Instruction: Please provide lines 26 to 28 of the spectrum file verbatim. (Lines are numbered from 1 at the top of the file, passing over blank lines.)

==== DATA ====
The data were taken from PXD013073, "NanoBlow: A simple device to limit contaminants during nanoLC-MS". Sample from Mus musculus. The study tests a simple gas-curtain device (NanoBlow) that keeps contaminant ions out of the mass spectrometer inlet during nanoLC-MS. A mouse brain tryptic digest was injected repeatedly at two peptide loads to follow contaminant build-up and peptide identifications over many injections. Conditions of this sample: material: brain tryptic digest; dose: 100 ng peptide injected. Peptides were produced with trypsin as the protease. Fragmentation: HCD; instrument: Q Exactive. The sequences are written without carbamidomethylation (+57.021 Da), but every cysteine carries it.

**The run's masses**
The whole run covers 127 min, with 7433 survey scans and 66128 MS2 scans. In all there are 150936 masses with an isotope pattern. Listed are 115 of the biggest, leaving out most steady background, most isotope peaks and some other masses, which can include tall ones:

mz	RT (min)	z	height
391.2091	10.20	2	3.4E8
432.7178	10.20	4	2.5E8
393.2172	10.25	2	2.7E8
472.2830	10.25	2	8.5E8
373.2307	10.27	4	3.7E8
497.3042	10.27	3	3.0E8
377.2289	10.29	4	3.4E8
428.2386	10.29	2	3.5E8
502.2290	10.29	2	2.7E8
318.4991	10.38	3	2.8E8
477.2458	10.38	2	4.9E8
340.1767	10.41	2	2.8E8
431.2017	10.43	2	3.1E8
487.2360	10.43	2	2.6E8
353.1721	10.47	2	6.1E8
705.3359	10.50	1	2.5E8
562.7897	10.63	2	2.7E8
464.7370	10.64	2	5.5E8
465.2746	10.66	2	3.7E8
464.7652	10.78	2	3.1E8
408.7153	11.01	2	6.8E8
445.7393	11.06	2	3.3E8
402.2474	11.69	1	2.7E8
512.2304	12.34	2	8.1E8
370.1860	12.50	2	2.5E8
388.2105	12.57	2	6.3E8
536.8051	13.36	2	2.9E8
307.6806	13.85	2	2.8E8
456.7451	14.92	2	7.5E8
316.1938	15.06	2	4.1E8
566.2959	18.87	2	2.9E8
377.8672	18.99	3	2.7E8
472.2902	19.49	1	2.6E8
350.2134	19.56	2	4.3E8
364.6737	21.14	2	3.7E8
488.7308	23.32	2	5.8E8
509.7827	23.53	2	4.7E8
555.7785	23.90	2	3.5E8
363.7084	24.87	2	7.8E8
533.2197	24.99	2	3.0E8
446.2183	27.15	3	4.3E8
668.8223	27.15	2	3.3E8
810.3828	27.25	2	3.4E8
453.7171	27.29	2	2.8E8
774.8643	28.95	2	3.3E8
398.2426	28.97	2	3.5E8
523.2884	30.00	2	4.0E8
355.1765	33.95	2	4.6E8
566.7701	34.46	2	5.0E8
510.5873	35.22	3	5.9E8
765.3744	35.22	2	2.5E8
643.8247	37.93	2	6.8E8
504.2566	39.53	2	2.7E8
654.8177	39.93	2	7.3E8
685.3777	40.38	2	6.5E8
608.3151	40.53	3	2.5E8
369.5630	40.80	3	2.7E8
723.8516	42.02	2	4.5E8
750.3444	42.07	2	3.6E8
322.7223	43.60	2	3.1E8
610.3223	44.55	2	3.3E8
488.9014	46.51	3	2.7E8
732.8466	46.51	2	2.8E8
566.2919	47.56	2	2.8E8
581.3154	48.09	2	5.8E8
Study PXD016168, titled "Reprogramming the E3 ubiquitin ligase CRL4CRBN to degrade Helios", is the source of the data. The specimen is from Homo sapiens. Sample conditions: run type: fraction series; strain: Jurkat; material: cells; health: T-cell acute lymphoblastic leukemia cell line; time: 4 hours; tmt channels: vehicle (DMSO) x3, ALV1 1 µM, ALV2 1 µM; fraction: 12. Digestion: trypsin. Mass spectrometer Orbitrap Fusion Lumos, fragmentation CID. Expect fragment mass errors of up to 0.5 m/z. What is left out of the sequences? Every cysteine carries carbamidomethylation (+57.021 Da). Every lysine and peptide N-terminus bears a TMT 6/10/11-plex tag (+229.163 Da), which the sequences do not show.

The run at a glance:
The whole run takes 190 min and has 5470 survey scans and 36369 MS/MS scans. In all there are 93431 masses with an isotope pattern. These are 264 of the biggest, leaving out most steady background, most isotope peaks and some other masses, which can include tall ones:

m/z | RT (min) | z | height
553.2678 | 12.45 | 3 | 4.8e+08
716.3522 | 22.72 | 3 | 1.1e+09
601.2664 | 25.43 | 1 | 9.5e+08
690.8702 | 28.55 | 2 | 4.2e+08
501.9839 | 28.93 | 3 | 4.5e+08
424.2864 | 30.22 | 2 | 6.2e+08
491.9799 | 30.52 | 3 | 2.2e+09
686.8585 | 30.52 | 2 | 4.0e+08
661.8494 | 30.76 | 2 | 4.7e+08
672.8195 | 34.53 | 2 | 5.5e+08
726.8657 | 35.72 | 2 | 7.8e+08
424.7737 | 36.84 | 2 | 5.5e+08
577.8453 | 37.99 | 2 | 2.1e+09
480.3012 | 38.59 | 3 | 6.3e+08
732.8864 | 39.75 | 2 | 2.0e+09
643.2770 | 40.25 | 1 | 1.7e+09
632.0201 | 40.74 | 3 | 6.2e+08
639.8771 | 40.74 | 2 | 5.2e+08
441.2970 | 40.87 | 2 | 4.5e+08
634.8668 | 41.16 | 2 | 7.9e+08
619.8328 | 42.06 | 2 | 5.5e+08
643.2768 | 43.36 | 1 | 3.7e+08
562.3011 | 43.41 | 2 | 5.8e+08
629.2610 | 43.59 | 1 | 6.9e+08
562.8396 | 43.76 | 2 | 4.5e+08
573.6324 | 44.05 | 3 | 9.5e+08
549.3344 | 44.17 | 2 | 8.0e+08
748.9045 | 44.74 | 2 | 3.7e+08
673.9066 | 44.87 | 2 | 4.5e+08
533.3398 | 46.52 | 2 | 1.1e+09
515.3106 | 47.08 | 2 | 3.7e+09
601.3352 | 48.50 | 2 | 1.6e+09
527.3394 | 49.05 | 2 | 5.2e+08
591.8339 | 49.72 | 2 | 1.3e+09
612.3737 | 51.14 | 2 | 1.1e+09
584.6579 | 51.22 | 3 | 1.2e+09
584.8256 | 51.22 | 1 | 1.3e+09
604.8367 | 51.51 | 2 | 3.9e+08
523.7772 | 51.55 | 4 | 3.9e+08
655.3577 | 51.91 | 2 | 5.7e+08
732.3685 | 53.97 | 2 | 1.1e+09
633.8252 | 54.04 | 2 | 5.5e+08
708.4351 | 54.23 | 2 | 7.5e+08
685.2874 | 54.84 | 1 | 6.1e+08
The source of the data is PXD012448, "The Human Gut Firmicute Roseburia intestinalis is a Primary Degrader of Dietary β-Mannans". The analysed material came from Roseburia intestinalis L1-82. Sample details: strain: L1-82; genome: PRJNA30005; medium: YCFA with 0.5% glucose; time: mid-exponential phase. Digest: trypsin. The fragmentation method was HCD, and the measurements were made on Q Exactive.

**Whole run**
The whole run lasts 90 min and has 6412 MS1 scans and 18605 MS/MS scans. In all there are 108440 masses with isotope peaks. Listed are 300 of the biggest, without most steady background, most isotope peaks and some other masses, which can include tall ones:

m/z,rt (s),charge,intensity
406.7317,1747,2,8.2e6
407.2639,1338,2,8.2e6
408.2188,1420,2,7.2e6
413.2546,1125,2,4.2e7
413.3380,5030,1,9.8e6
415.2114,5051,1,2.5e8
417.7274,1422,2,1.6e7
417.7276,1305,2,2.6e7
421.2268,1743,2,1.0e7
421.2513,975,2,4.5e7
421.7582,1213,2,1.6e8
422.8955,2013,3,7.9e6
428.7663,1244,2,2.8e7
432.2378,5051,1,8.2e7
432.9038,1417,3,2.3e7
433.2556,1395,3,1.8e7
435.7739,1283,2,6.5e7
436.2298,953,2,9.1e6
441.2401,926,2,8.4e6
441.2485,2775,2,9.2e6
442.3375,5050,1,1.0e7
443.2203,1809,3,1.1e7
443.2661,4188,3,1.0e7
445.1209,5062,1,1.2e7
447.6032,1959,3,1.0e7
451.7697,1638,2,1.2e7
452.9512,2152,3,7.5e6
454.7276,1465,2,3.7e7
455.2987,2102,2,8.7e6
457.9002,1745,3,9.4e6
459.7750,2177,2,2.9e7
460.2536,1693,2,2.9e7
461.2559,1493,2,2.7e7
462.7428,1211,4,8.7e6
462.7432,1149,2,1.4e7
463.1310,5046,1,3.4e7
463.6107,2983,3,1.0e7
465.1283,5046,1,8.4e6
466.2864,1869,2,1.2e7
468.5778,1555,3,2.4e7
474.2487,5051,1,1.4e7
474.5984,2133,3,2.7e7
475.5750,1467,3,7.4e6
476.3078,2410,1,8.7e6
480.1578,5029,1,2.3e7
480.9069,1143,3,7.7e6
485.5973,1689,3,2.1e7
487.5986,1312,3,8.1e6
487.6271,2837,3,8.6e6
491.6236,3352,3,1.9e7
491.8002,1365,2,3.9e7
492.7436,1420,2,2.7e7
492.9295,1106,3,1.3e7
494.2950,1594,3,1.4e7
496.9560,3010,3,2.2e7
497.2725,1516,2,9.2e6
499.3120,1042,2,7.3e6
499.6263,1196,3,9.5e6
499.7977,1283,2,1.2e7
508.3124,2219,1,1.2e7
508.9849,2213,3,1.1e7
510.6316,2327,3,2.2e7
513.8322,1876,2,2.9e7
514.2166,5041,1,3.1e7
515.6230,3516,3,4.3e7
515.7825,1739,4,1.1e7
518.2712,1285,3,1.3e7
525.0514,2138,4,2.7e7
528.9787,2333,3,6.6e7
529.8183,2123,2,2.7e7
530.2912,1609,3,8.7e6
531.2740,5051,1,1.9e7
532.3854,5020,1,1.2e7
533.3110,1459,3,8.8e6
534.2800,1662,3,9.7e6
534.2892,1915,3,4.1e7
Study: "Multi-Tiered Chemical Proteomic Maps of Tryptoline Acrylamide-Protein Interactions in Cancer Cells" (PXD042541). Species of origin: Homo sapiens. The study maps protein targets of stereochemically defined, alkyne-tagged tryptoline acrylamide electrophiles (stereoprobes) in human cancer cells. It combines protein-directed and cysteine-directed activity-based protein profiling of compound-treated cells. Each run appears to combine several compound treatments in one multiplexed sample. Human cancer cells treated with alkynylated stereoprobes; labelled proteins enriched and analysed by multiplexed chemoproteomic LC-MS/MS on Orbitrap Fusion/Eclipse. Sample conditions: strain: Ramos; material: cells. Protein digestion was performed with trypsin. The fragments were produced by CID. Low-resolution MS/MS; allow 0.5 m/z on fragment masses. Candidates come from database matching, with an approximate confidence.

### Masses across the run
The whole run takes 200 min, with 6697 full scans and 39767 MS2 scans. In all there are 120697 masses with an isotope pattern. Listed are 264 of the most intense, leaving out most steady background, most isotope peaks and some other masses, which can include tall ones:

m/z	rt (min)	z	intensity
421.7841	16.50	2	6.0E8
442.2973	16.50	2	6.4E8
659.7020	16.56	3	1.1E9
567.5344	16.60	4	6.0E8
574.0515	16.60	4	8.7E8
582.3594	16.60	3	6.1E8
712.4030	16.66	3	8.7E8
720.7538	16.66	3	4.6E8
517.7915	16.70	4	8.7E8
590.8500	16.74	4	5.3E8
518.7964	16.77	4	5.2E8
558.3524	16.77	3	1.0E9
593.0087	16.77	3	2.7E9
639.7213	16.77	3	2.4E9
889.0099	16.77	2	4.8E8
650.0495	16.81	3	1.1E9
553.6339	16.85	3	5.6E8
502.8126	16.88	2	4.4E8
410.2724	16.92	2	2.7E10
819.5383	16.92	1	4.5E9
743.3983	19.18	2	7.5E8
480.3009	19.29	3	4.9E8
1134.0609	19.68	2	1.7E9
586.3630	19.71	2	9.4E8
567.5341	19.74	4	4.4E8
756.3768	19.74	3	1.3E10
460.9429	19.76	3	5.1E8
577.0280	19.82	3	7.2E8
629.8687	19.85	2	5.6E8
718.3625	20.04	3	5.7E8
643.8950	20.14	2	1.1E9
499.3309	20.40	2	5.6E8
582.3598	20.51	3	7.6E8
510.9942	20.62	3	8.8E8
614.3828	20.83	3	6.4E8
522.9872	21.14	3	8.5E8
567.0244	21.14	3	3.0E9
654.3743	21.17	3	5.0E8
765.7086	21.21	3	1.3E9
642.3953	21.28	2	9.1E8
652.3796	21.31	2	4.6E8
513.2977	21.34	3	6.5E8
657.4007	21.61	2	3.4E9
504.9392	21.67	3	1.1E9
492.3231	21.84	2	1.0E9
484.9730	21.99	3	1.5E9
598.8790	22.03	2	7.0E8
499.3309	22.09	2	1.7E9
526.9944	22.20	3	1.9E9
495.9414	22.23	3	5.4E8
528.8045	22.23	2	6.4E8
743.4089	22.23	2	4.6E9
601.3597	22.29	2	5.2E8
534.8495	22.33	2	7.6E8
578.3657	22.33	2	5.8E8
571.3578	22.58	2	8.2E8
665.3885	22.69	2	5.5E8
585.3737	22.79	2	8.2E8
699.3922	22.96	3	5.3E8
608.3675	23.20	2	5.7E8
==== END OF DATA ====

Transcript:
445.7393	11.06	2	3.3E8
402.2474	11.69	1	2.7E8
512.2304	12.34	2	8.1E8